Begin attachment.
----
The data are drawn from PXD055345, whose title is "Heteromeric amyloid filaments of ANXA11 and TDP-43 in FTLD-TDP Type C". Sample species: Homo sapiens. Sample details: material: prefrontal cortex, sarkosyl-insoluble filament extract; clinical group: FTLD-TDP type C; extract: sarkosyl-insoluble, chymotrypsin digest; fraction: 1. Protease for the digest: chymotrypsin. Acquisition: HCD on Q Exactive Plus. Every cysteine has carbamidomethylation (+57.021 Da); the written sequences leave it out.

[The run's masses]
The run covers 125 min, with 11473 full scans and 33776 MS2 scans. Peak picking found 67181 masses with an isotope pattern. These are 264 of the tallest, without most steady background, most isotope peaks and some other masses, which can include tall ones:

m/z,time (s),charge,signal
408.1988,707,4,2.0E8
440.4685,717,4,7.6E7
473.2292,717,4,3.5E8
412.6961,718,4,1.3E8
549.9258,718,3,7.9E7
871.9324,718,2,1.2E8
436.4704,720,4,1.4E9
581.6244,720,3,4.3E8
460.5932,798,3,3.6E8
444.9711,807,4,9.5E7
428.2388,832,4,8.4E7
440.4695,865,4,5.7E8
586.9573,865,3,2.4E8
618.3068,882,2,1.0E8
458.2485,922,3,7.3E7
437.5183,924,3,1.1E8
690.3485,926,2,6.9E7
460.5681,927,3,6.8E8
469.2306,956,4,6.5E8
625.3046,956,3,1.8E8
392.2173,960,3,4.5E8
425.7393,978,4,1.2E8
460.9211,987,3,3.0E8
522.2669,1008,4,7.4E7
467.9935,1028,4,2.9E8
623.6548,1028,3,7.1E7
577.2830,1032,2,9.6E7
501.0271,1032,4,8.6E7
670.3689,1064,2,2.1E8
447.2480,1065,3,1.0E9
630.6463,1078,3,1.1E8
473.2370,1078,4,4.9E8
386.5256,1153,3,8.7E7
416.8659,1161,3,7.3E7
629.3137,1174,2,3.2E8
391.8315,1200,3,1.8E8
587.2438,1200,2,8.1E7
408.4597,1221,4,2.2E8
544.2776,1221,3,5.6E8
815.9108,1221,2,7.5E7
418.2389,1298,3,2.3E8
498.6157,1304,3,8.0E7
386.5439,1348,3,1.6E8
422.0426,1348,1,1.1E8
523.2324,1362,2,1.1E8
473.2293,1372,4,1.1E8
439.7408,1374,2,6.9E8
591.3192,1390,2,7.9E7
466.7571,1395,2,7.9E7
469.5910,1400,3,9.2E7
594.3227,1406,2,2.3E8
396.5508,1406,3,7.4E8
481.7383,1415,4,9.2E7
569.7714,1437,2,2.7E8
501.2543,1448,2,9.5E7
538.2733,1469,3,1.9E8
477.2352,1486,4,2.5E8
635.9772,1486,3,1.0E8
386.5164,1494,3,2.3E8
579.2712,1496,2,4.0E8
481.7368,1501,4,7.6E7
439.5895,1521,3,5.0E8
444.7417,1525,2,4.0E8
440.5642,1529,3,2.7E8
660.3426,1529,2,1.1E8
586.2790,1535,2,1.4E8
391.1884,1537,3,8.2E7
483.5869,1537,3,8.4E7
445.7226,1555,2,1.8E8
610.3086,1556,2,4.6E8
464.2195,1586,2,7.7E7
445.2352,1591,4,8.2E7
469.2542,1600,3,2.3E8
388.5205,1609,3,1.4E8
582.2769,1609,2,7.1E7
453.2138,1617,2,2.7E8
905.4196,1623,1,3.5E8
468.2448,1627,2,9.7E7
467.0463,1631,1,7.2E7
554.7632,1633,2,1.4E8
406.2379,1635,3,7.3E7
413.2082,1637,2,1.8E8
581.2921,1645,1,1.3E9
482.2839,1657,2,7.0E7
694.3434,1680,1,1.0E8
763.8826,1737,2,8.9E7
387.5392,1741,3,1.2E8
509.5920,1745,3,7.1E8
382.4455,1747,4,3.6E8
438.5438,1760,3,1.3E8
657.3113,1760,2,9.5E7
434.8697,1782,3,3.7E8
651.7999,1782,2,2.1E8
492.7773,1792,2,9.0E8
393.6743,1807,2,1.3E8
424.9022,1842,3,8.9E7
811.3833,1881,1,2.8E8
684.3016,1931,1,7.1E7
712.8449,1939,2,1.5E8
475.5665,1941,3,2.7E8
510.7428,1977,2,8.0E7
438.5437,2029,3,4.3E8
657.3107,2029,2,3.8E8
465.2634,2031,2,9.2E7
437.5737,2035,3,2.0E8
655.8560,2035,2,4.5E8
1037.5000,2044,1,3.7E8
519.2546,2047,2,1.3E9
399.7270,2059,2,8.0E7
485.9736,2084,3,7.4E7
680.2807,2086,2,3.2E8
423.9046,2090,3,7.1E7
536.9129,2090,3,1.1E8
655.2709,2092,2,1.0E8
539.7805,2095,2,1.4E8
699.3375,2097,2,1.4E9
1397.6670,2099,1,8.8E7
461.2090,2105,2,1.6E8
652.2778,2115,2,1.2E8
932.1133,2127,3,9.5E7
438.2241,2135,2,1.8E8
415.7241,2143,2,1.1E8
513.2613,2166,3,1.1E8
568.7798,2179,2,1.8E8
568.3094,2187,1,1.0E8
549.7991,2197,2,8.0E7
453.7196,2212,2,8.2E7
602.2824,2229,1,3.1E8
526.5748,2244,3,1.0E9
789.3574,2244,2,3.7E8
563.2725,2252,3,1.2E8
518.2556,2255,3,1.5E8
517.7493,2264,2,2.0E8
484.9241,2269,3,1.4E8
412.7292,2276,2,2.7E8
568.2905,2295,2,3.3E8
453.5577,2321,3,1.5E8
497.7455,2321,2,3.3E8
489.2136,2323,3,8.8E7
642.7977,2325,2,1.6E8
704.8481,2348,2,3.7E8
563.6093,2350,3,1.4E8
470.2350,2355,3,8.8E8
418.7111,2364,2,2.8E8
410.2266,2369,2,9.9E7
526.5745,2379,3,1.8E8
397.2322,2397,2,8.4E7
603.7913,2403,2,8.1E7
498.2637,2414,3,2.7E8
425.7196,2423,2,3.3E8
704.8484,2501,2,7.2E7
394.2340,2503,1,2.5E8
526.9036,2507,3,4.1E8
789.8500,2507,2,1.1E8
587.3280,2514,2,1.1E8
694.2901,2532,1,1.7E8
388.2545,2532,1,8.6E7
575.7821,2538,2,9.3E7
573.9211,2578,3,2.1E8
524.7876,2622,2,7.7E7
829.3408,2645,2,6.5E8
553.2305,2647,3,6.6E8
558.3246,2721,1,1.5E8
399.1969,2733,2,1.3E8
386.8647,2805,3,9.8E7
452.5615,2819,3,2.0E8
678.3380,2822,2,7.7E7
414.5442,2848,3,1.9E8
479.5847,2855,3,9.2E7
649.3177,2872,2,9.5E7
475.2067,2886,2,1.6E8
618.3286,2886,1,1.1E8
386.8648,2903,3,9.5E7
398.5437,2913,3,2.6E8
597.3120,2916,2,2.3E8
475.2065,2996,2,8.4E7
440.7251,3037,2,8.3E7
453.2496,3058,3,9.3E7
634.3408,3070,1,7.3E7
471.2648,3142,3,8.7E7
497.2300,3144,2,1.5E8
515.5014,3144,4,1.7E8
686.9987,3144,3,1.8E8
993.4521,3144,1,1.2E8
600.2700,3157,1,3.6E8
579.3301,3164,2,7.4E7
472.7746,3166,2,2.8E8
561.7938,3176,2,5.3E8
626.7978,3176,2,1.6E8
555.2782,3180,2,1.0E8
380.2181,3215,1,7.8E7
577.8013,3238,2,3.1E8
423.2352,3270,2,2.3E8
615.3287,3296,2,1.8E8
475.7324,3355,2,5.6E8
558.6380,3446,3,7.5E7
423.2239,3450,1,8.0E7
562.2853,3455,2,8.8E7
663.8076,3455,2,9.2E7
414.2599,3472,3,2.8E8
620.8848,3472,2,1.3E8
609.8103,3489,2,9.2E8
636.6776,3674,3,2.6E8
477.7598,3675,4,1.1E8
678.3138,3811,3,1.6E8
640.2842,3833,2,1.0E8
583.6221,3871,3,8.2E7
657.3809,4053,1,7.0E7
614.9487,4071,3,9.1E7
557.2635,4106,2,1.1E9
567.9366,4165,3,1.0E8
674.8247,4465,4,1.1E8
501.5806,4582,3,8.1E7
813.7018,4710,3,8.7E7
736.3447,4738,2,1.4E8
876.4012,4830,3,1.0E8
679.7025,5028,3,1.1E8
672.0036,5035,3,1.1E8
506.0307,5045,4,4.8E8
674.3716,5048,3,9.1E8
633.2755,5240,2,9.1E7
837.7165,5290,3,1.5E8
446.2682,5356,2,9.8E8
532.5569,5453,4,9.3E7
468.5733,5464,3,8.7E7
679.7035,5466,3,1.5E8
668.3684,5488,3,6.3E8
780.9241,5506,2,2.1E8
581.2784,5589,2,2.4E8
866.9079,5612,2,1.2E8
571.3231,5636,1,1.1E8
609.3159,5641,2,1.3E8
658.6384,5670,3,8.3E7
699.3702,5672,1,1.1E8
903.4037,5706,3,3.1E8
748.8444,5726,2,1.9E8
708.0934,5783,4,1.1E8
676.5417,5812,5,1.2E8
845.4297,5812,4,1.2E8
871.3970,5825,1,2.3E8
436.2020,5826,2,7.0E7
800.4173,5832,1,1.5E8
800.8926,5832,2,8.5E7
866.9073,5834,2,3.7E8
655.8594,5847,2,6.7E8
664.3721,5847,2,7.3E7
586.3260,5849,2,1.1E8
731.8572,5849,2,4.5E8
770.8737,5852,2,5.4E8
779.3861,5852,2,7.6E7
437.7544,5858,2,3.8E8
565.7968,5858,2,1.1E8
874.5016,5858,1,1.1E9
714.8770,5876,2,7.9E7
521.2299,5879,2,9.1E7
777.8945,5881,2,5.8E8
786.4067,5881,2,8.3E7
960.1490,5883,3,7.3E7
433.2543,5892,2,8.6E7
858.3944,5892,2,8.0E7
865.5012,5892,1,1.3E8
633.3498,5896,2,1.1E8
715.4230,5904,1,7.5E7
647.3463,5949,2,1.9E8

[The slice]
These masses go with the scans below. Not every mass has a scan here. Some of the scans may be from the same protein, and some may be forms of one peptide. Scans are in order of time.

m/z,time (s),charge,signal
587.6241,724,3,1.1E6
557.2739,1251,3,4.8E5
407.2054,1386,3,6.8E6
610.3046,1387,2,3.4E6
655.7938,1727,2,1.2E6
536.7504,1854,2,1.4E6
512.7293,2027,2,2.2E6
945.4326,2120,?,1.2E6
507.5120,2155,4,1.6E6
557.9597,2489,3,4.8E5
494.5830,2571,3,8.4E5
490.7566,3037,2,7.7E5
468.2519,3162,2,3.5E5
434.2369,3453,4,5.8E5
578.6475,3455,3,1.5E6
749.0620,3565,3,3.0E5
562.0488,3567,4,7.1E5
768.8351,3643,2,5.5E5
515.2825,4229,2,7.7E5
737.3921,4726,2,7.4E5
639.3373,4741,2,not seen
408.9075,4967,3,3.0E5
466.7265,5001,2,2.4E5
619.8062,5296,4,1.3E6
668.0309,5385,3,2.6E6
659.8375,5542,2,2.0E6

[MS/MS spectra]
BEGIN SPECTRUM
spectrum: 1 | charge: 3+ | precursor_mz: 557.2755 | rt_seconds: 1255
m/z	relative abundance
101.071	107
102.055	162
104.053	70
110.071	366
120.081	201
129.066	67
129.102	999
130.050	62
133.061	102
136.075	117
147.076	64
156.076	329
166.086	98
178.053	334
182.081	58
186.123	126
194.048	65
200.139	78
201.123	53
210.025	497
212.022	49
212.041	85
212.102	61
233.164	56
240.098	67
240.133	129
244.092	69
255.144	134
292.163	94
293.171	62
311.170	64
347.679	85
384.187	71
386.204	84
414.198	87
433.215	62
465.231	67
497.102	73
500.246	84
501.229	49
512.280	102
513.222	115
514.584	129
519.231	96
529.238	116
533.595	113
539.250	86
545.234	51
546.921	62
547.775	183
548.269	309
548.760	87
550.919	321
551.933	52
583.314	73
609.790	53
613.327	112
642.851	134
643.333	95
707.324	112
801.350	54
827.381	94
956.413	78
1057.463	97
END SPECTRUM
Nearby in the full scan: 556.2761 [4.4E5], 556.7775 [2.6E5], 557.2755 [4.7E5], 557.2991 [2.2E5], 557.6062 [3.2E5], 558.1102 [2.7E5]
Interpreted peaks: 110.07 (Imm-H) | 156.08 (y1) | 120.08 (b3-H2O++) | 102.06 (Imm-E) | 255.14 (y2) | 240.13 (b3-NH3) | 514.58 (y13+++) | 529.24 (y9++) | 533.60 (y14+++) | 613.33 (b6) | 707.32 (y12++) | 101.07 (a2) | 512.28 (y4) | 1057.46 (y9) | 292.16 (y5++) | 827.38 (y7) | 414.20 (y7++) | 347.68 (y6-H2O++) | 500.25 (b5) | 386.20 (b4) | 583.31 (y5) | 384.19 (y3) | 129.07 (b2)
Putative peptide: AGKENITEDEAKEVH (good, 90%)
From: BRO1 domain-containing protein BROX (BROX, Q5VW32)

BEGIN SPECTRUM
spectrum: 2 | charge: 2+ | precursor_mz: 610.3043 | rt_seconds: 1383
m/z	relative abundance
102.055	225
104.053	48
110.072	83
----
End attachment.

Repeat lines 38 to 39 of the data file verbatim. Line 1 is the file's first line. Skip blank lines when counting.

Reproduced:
416.8659,1161,3,7.3E7
629.3137,1174,2,3.2E8